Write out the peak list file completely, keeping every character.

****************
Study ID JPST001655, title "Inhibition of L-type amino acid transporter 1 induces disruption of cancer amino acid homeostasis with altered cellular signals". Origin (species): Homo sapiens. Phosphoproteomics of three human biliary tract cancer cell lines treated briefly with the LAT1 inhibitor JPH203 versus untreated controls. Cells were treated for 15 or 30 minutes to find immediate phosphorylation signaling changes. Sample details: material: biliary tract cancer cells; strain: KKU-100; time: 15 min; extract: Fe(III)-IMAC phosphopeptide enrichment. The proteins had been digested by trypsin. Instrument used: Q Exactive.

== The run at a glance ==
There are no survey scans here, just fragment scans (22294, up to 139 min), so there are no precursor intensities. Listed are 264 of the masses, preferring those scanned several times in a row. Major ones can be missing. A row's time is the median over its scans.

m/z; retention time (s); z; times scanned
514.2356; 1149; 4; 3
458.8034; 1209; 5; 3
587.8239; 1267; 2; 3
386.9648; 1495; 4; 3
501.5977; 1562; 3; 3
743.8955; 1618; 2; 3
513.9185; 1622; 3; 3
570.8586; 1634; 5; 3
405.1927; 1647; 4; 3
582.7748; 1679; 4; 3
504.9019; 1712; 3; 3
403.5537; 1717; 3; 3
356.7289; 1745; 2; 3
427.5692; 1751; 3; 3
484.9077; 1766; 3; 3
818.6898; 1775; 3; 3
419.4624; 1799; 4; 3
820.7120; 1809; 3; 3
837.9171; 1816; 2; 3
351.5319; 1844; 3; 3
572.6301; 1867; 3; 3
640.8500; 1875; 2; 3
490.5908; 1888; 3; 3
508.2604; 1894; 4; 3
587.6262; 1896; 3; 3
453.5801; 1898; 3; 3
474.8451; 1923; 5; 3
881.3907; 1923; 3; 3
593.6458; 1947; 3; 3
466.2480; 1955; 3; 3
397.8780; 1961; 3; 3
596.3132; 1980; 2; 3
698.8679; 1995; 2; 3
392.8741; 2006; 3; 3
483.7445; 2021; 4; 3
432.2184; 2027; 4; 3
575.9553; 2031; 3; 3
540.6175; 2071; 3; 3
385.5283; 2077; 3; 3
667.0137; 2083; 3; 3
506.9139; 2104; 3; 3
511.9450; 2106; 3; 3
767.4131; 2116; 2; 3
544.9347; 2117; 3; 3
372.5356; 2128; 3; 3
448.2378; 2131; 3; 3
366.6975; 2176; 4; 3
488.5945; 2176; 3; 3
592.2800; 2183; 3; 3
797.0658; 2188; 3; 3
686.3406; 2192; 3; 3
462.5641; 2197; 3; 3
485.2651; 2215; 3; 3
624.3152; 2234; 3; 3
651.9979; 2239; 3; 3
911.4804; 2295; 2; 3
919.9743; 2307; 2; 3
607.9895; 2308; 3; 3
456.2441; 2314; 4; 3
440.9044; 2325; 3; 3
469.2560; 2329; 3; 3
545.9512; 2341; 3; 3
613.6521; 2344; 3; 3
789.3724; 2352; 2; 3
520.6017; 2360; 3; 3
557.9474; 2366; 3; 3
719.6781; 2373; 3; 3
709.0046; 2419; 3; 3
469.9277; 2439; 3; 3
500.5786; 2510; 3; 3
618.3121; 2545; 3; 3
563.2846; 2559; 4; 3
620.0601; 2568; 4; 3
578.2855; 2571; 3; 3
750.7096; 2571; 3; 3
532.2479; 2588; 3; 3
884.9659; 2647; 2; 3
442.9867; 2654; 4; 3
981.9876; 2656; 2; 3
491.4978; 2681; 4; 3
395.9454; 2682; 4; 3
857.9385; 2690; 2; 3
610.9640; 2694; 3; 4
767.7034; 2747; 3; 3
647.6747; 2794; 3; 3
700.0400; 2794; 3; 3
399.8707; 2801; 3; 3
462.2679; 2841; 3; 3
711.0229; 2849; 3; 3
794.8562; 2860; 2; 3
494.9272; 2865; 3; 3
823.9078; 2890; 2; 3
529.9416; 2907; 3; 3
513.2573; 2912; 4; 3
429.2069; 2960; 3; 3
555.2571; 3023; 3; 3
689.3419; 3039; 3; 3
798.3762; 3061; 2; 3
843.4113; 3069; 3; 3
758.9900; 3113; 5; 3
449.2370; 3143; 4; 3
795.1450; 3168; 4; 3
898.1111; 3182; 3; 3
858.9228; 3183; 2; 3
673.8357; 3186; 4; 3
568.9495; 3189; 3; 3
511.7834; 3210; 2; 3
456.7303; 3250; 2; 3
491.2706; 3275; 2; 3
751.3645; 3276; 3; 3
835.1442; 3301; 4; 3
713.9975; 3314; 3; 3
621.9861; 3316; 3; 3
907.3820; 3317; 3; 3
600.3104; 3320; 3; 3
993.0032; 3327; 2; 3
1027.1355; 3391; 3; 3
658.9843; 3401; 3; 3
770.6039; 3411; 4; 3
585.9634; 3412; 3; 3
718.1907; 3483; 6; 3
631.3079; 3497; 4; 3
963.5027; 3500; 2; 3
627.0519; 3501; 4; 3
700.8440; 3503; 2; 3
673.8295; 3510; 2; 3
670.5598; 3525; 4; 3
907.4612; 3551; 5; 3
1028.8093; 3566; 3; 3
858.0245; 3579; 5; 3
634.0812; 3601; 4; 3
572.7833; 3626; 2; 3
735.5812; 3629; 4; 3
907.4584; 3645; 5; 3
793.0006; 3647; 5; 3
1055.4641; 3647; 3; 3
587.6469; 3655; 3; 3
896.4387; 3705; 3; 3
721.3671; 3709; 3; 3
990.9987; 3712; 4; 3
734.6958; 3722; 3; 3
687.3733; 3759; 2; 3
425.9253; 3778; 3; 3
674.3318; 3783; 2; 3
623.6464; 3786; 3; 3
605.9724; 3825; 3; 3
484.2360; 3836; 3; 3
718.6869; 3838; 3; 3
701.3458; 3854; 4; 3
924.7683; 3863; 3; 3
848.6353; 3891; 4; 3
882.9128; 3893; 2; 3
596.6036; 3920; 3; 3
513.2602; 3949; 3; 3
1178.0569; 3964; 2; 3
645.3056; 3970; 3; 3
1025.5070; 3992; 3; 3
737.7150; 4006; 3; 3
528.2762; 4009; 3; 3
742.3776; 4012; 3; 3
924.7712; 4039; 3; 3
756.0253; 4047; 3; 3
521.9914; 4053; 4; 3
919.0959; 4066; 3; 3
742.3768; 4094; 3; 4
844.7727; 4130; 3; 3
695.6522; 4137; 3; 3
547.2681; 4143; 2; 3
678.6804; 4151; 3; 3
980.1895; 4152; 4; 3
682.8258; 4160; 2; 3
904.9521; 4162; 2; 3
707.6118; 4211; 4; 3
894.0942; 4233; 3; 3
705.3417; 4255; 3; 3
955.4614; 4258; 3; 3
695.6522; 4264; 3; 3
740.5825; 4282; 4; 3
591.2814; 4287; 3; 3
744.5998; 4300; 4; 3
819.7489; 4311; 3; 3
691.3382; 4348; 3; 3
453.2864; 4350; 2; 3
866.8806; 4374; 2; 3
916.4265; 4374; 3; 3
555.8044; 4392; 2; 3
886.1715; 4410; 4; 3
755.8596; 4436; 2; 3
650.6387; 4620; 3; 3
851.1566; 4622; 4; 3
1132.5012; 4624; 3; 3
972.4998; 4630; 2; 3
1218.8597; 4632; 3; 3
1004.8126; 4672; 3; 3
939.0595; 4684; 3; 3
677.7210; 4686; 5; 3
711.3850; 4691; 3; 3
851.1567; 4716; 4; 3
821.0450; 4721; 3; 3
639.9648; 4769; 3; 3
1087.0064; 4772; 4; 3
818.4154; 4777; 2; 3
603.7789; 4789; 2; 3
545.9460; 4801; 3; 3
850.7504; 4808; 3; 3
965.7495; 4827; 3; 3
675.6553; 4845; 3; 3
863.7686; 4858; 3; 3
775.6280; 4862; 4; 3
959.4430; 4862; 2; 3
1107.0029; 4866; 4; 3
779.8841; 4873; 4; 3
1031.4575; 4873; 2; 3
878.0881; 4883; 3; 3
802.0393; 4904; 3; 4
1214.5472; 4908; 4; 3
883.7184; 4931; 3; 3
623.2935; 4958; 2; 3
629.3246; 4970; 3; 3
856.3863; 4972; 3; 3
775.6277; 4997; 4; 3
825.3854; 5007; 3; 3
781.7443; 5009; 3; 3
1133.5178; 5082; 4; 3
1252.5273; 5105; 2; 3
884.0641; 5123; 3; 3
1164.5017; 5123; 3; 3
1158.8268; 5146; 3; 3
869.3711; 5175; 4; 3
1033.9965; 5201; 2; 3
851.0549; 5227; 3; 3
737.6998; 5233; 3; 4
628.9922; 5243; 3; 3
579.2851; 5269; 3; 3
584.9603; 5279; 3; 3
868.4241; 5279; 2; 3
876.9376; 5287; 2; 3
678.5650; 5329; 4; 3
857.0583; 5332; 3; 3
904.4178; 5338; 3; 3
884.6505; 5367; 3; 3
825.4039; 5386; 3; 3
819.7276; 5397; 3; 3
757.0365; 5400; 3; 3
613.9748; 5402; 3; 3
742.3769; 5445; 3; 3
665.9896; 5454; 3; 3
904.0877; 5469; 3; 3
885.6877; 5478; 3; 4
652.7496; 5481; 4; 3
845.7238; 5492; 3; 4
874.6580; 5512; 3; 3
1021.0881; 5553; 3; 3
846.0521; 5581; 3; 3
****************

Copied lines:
Study ID JPST001655, title "Inhibition of L-type amino acid transporter 1 induces disruption of cancer amino acid homeostasis with altered cellular signals". Origin (species): Homo sapiens. Phosphoproteomics of three human biliary tract cancer cell lines treated briefly with the LAT1 inhibitor JPH203 versus untreated controls. Cells were treated for 15 or 30 minutes to find immediate phosphorylation signaling changes. Sample details: material: biliary tract cancer cells; strain: KKU-100; time: 15 min; extract: Fe(III)-IMAC phosphopeptide enrichment. The proteins had been digested by trypsin. Instrument used: Q Exactive.

== The run at a glance ==
There are no survey scans here, just fragment scans (22294, up to 139 min), so there are no precursor intensities. Listed are 264 of the masses, preferring those scanned several times in a row. Major ones can be missing. A row's time is the median over its scans.

m/z; retention time (s); z; times scanned
514.2356; 1149; 4; 3
458.8034; 1209; 5; 3
587.8239; 1267; 2; 3
386.9648; 1495; 4; 3
501.5977; 1562; 3; 3
743.8955; 1618; 2; 3
513.9185; 1622; 3; 3
570.8586; 1634; 5; 3
405.1927; 1647; 4; 3
582.7748; 1679; 4; 3
504.9019; 1712; 3; 3
403.5537; 1717; 3; 3
356.7289; 1745; 2; 3
427.5692; 1751; 3; 3
484.9077; 1766; 3; 3
818.6898; 1775; 3; 3
419.4624; 1799; 4; 3
820.7120; 1809; 3; 3
837.9171; 1816; 2; 3
351.5319; 1844; 3; 3
572.6301; 1867; 3; 3
640.8500; 1875; 2; 3
490.5908; 1888; 3; 3
508.2604; 1894; 4; 3
587.6262; 1896; 3; 3
453.5801; 1898; 3; 3
474.8451; 1923; 5; 3
881.3907; 1923; 3; 3
593.6458; 1947; 3; 3
466.2480; 1955; 3; 3
397.8780; 1961; 3; 3
596.3132; 1980; 2; 3
698.8679; 1995; 2; 3
392.8741; 2006; 3; 3
483.7445; 2021; 4; 3
432.2184; 2027; 4; 3
575.9553; 2031; 3; 3
540.6175; 2071; 3; 3
385.5283; 2077; 3; 3
667.0137; 2083; 3; 3
506.9139; 2104; 3; 3
511.9450; 2106; 3; 3
767.4131; 2116; 2; 3
544.9347; 2117; 3; 3
372.5356; 2128; 3; 3
448.2378; 2131; 3; 3
366.6975; 2176; 4; 3
488.5945; 2176; 3; 3
592.2800; 2183; 3; 3
797.0658; 2188; 3; 3
686.3406; 2192; 3; 3
462.5641; 2197; 3; 3
485.2651; 2215; 3; 3
624.3152; 2234; 3; 3
651.9979; 2239; 3; 3
911.4804; 2295; 2; 3
919.9743; 2307; 2; 3
607.9895; 2308; 3; 3
456.2441; 2314; 4; 3
440.9044; 2325; 3; 3
469.2560; 2329; 3; 3
545.9512; 2341; 3; 3
613.6521; 2344; 3; 3
789.3724; 2352; 2; 3
520.6017; 2360; 3; 3
557.9474; 2366; 3; 3
719.6781; 2373; 3; 3
709.0046; 2419; 3; 3
469.9277; 2439; 3; 3
500.5786; 2510; 3; 3
618.3121; 2545; 3; 3
563.2846; 2559; 4; 3
620.0601; 2568; 4; 3
578.2855; 2571; 3; 3
750.7096; 2571; 3; 3
532.2479; 2588; 3; 3
884.9659; 2647; 2; 3
442.9867; 2654; 4; 3
981.9876; 2656; 2; 3
491.4978; 2681; 4; 3
395.9454; 2682; 4; 3
857.9385; 2690; 2; 3
610.9640; 2694; 3; 4
767.7034; 2747; 3; 3
647.6747; 2794; 3; 3
700.0400; 2794; 3; 3
399.8707; 2801; 3; 3
462.2679; 2841; 3; 3
711.0229; 2849; 3; 3
794.8562; 2860; 2; 3
494.9272; 2865; 3; 3
823.9078; 2890; 2; 3
529.9416; 2907; 3; 3
513.2573; 2912; 4; 3
429.2069; 2960; 3; 3
555.2571; 3023; 3; 3
689.3419; 3039; 3; 3
798.3762; 3061; 2; 3
843.4113; 3069; 3; 3
758.9900; 3113; 5; 3
449.2370; 3143; 4; 3
795.1450; 3168; 4; 3
898.1111; 3182; 3; 3
858.9228; 3183; 2; 3
673.8357; 3186; 4; 3
568.9495; 3189; 3; 3
511.7834; 3210; 2; 3
456.7303; 3250; 2; 3
491.2706; 3275; 2; 3
751.3645; 3276; 3; 3
835.1442; 3301; 4; 3
713.9975; 3314; 3; 3
621.9861; 3316; 3; 3
907.3820; 3317; 3; 3
600.3104; 3320; 3; 3
993.0032; 3327; 2; 3
1027.1355; 3391; 3; 3
658.9843; 3401; 3; 3
770.6039; 3411; 4; 3
585.9634; 3412; 3; 3
718.1907; 3483; 6; 3
631.3079; 3497; 4; 3
963.5027; 3500; 2; 3
627.0519; 3501; 4; 3
700.8440; 3503; 2; 3
673.8295; 3510; 2; 3
670.5598; 3525; 4; 3
907.4612; 3551; 5; 3
1028.8093; 3566; 3; 3
858.0245; 3579; 5; 3
634.0812; 3601; 4; 3
572.7833; 3626; 2; 3
735.5812; 3629; 4; 3
907.4584; 3645; 5; 3
793.0006; 3647; 5; 3
1055.4641; 3647; 3; 3
587.6469; 3655; 3; 3
896.4387; 3705; 3; 3
721.3671; 3709; 3; 3
990.9987; 3712; 4; 3
734.6958; 3722; 3; 3
687.3733; 3759; 2; 3
425.9253; 3778; 3; 3
674.3318; 3783; 2; 3
623.6464; 3786; 3; 3
605.9724; 3825; 3; 3
484.2360; 3836; 3; 3
718.6869; 3838; 3; 3
701.3458; 3854; 4; 3
924.7683; 3863; 3; 3
848.6353; 3891; 4; 3
882.9128; 3893; 2; 3
596.6036; 3920; 3; 3
513.2602; 3949; 3; 3
1178.0569; 3964; 2; 3
645.3056; 3970; 3; 3
1025.5070; 3992; 3; 3
737.7150; 4006; 3; 3
528.2762; 4009; 3; 3
742.3776; 4012; 3; 3
924.7712; 4039; 3; 3
756.0253; 4047; 3; 3
521.9914; 4053; 4; 3
919.0959; 4066; 3; 3
742.3768; 4094; 3; 4
844.7727; 4130; 3; 3
695.6522; 4137; 3; 3
547.2681; 4143; 2; 3
678.6804; 4151; 3; 3
980.1895; 4152; 4; 3
682.8258; 4160; 2; 3
904.9521; 4162; 2; 3
707.6118; 4211; 4; 3
894.0942; 4233; 3; 3
705.3417; 4255; 3; 3
955.4614; 4258; 3; 3
695.6522; 4264; 3; 3
740.5825; 4282; 4; 3
591.2814; 4287; 3; 3
744.5998; 4300; 4; 3
819.7489; 4311; 3; 3
691.3382; 4348; 3; 3
453.2864; 4350; 2; 3
866.8806; 4374; 2; 3
916.4265; 4374; 3; 3
555.8044; 4392; 2; 3
886.1715; 4410; 4; 3
755.8596; 4436; 2; 3
650.6387; 4620; 3; 3
851.1566; 4622; 4; 3
1132.5012; 4624; 3; 3
972.4998; 4630; 2; 3
1218.8597; 4632; 3; 3
1004.8126; 4672; 3; 3
939.0595; 4684; 3; 3
677.7210; 4686; 5; 3
711.3850; 4691; 3; 3
851.1567; 4716; 4; 3
821.0450; 4721; 3; 3
639.9648; 4769; 3; 3
1087.0064; 4772; 4; 3
818.4154; 4777; 2; 3
603.7789; 4789; 2; 3
545.9460; 4801; 3; 3
850.7504; 4808; 3; 3
965.7495; 4827; 3; 3
675.6553; 4845; 3; 3
863.7686; 4858; 3; 3
775.6280; 4862; 4; 3
959.4430; 4862; 2; 3
1107.0029; 4866; 4; 3
779.8841; 4873; 4; 3
1031.4575; 4873; 2; 3
878.0881; 4883; 3; 3
802.0393; 4904; 3; 4
1214.5472; 4908; 4; 3
883.7184; 4931; 3; 3
623.2935; 4958; 2; 3
629.3246; 4970; 3; 3
856.3863; 4972; 3; 3
775.6277; 4997; 4; 3
825.3854; 5007; 3; 3
781.7443; 5009; 3; 3
1133.5178; 5082; 4; 3
1252.5273; 5105; 2; 3
884.0641; 5123; 3; 3
1164.5017; 5123; 3; 3
1158.8268; 5146; 3; 3
869.3711; 5175; 4; 3
1033.9965; 5201; 2; 3
851.0549; 5227; 3; 3
737.6998; 5233; 3; 4
628.9922; 5243; 3; 3
579.2851; 5269; 3; 3
584.9603; 5279; 3; 3
868.4241; 5279; 2; 3
876.9376; 5287; 2; 3
678.5650; 5329; 4; 3
857.0583; 5332; 3; 3
904.4178; 5338; 3; 3
884.6505; 5367; 3; 3
825.4039; 5386; 3; 3
819.7276; 5397; 3; 3
757.0365; 5400; 3; 3
613.9748; 5402; 3; 3
742.3769; 5445; 3; 3
665.9896; 5454; 3; 3
904.0877; 5469; 3; 3
885.6877; 5478; 3; 4
652.7496; 5481; 4; 3
845.7238; 5492; 3; 4
874.6580; 5512; 3; 3
1021.0881; 5553; 3; 3
846.0521; 5581; 3; 3